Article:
Monday, July 20, 2009
One of my favorite TV shows as a kid was “Star Trek”. It was about hope and possibility and a future in space during a time that seemed difficult and dangerous while we were beginning the space program to meet Kennedy’s goal of getting to the moon before the end of the decade.
I was born the first full day of the space age. My first memorable introduction to the space program was being told about John Glenn orbiting the earth back in February 1962. I was only four years old but I still recall the feeling of wonder I had. I may even have seen something about it on TV to feed that wonder.
America’s early space program has been detailed in many documentaries, HBO’s “From the Earth to the Moon” and Tom Wolfe’s “The Right Stuff”. Right now we have a shuttle in space and a permanently-staffed (I avoided using the word “manned”) space station. In fact, yesterday they were having toilet problems. My how our technological prowess has declined—they never had that problem in the LEM. We also have a space telescope, plans to go back to the moon and on to Mars, perhaps we or China landing a human there sometime in the next fifty years.
As I wrote in this space for father’s day, my father woke me and my sisters up in a motel room in Tennessee to see the moon walk live. I still remember that. What moves me most about that event is video of people around the world watching at the same time. We were truly one world during that moment, fascinated by the achievement. Perhaps through space exploration, we will be afforded an opportunity to become one world again.
This is a photo of a sunset on Mars, which fascinates me tremendously. I am also fascinated by the Times Square Cam that enables me to see Times Square live. So to have at least one photo of a precious in moment like a sunset—but on Mars!—thrills me.
I may sound nuts, but I believe there will come a time, perhaps in a hundred years, when humans will begin colonizing Mars and begin exploring Venus with the possibility of living there some time later. I believe humans will one day occupy three planets in this solar system.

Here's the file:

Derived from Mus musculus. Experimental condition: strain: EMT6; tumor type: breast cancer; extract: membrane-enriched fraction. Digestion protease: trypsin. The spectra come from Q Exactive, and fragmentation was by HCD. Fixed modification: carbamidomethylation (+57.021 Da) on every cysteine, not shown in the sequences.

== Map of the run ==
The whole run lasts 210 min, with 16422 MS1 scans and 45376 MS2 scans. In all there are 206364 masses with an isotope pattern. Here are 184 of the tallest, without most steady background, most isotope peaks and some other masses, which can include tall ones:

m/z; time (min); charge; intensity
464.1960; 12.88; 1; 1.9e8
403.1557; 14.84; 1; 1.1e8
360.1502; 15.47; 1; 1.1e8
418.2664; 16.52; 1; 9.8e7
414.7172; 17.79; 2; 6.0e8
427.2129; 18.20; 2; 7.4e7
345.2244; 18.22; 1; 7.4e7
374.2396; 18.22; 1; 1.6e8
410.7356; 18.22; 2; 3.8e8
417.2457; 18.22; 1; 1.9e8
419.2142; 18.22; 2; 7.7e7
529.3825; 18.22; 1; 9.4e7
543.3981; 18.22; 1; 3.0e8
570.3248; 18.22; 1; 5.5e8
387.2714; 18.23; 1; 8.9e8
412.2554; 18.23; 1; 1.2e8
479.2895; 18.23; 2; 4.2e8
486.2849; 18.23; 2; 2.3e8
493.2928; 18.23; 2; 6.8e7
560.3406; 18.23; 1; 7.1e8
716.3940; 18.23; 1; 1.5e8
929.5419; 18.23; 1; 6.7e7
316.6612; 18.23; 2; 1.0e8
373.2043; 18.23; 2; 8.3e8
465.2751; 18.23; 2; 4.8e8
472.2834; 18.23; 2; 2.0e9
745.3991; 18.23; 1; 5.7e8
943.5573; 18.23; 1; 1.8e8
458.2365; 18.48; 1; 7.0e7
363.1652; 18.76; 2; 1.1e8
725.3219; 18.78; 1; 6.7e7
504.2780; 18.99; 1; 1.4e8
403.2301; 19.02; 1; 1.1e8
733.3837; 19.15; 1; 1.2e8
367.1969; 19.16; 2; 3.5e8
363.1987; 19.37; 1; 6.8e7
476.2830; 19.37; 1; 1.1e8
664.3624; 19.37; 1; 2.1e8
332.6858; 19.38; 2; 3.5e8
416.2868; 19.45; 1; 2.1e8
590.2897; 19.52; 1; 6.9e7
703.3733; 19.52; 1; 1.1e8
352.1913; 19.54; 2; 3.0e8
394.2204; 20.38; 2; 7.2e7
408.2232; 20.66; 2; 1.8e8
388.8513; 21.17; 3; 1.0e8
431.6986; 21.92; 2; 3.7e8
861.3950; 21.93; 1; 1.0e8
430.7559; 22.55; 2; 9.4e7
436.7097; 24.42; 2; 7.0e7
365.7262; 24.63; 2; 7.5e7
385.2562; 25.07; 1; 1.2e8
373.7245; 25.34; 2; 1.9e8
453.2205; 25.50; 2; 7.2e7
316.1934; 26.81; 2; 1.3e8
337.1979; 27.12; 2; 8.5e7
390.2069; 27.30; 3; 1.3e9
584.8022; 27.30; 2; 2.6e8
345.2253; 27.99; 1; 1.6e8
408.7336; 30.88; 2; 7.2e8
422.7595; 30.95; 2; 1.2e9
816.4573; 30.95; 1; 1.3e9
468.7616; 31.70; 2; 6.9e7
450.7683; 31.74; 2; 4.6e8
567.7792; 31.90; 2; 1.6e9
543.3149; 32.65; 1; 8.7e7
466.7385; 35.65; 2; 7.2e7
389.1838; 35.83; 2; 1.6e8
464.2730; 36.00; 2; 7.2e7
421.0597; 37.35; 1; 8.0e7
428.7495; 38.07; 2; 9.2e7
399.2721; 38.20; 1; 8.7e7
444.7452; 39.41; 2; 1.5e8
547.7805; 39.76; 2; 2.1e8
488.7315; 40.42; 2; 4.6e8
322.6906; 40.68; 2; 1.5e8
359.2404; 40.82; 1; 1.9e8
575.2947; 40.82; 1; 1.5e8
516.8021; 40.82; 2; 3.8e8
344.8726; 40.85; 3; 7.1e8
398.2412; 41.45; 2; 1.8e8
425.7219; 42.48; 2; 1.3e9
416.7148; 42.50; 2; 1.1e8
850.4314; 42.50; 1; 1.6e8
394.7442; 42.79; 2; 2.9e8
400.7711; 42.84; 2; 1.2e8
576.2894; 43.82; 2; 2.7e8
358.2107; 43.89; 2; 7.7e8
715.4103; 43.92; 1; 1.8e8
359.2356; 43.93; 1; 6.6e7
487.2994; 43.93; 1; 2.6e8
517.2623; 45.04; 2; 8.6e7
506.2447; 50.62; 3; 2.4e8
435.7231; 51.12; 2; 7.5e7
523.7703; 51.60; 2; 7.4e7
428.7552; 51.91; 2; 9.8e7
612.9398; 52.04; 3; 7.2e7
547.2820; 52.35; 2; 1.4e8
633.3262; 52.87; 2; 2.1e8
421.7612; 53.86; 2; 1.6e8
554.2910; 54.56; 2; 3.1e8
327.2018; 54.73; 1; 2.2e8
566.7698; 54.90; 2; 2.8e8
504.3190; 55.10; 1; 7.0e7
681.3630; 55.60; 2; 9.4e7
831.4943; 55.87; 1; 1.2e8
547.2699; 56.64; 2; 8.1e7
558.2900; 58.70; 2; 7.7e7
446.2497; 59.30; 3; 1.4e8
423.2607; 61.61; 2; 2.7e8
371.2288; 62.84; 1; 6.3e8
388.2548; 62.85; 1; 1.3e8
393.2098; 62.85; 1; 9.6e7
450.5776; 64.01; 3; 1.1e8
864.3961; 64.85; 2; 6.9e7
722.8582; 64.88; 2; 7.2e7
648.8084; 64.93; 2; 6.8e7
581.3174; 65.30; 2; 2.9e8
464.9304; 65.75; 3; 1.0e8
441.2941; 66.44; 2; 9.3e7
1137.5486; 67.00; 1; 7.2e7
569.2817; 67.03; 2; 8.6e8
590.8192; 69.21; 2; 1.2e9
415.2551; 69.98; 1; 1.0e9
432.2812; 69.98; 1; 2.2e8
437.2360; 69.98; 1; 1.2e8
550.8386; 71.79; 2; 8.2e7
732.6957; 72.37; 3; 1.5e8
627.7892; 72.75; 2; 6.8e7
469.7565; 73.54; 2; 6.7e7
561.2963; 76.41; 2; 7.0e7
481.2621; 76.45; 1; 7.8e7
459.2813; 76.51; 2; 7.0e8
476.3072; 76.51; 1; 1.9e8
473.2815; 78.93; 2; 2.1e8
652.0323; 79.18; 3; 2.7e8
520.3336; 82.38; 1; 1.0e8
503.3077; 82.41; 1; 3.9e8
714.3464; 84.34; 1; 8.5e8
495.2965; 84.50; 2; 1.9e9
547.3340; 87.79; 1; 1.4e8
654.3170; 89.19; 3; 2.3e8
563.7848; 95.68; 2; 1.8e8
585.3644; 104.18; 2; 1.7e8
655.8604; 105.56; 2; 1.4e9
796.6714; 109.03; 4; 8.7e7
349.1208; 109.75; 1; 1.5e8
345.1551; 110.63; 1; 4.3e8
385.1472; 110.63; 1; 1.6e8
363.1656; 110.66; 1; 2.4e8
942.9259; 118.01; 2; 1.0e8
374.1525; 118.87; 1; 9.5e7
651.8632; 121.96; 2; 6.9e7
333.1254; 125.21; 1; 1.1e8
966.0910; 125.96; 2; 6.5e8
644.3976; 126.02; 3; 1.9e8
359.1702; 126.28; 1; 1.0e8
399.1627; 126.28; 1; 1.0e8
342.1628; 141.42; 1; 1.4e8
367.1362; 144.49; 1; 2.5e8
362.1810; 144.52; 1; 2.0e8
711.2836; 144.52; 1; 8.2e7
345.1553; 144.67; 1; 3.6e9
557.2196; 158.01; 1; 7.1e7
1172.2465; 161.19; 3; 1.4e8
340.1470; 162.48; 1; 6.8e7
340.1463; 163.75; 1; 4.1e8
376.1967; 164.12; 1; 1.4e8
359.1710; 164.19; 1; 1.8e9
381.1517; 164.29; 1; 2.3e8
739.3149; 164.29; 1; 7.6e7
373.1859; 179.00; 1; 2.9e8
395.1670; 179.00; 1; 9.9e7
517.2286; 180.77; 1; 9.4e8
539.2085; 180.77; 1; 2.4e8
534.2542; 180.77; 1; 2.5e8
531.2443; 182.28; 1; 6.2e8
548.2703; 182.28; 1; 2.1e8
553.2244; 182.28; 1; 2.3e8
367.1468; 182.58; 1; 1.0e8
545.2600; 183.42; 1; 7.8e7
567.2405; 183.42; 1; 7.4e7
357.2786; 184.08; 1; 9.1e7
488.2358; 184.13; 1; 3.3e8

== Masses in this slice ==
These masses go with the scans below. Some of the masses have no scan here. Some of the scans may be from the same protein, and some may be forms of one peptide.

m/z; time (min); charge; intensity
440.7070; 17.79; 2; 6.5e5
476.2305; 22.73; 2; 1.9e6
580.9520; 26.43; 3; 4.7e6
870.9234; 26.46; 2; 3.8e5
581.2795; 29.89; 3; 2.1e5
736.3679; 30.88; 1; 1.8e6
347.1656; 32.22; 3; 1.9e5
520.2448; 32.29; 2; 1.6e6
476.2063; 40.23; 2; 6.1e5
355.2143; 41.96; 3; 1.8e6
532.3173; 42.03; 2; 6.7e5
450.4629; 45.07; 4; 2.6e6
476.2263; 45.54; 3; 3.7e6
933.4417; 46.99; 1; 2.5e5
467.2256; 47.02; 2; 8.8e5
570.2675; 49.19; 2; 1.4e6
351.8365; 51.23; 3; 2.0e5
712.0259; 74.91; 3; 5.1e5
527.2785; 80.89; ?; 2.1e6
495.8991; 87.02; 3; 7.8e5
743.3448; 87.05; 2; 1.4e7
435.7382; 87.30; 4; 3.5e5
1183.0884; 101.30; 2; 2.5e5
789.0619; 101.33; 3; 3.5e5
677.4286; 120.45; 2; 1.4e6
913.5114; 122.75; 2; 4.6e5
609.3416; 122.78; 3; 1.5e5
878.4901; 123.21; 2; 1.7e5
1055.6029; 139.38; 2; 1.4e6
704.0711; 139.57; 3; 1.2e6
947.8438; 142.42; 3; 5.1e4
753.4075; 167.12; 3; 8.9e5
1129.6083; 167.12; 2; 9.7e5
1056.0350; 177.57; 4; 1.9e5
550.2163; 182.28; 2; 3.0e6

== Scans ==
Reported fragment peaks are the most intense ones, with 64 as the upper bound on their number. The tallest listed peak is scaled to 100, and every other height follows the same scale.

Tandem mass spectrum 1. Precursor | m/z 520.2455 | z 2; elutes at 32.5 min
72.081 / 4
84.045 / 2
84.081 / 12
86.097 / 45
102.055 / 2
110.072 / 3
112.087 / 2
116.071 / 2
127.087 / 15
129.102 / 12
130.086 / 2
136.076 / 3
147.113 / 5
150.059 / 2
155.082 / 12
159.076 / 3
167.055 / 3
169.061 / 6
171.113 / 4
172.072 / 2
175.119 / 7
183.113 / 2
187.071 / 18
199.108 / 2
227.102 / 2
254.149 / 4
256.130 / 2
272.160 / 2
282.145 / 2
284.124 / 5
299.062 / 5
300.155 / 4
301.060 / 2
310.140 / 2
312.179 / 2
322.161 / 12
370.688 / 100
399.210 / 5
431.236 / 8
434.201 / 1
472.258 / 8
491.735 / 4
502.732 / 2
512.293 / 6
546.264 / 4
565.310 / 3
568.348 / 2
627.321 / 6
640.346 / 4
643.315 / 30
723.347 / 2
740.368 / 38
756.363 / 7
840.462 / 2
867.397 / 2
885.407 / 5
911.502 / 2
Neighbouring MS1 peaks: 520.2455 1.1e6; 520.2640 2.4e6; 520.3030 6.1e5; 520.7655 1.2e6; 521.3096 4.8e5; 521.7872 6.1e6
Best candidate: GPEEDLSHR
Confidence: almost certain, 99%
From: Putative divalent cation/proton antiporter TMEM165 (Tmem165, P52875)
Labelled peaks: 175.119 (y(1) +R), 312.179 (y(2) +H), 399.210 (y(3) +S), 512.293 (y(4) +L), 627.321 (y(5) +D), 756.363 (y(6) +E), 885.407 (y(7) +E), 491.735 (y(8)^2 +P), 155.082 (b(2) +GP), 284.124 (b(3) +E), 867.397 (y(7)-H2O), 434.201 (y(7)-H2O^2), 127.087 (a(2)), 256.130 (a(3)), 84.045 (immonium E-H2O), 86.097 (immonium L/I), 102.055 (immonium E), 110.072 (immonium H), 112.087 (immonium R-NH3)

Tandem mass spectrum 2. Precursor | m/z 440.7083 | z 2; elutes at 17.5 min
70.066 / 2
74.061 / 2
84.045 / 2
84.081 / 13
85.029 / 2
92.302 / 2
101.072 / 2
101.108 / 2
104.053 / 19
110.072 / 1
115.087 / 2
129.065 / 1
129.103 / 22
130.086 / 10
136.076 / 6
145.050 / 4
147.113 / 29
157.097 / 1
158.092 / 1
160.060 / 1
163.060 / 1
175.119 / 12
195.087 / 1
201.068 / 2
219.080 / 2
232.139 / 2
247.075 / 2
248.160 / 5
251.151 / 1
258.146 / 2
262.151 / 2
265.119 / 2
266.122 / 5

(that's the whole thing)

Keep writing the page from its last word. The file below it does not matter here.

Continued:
Perhaps the technology this and subsequent generations will have to develop to reverse or control global climate change will be the foundation of the theoretical technology called terraforming which will be needed to make Mars and Venus habitable to humans. The technology required to transform Venus is obviously outside our present realm of knowledge, but technology to get to the moon was obviously outside our realm a hundred years ago or so when people first began fantasizing and speculating about it.
Perhaps in two centuries, or less, we will have developed the technology to travel to other solar systems.
“Star Trek” had been cancelled by the time of the moon landing, but the space program continued. Many scientists in the space program and in consumer product technology were also fans of “Star Trek” as kids. They shaped the computer/cell phone world we live in.
With the various incarnations within the “Star Trek” franchise and the possibility Paramount will keep churning them out for fifty more years or so, future kids will be able to enjoy them and perhaps the vision of an inter-galactic human reality, inspired by “Star Trek”, will become reality because of it.
There is hope for humanity. We simply have to rise to the challenge of global climate change. If there is anything the space program has taught us, it is that we can rise to challenges like we did with Kennedy’s and achieve great things for all humanity.
Unlucky for us, we now have some very serious challenges to rise to.
Tomorrow: Debunking the Biggest Moon Landing Hoax Theory Hoaxes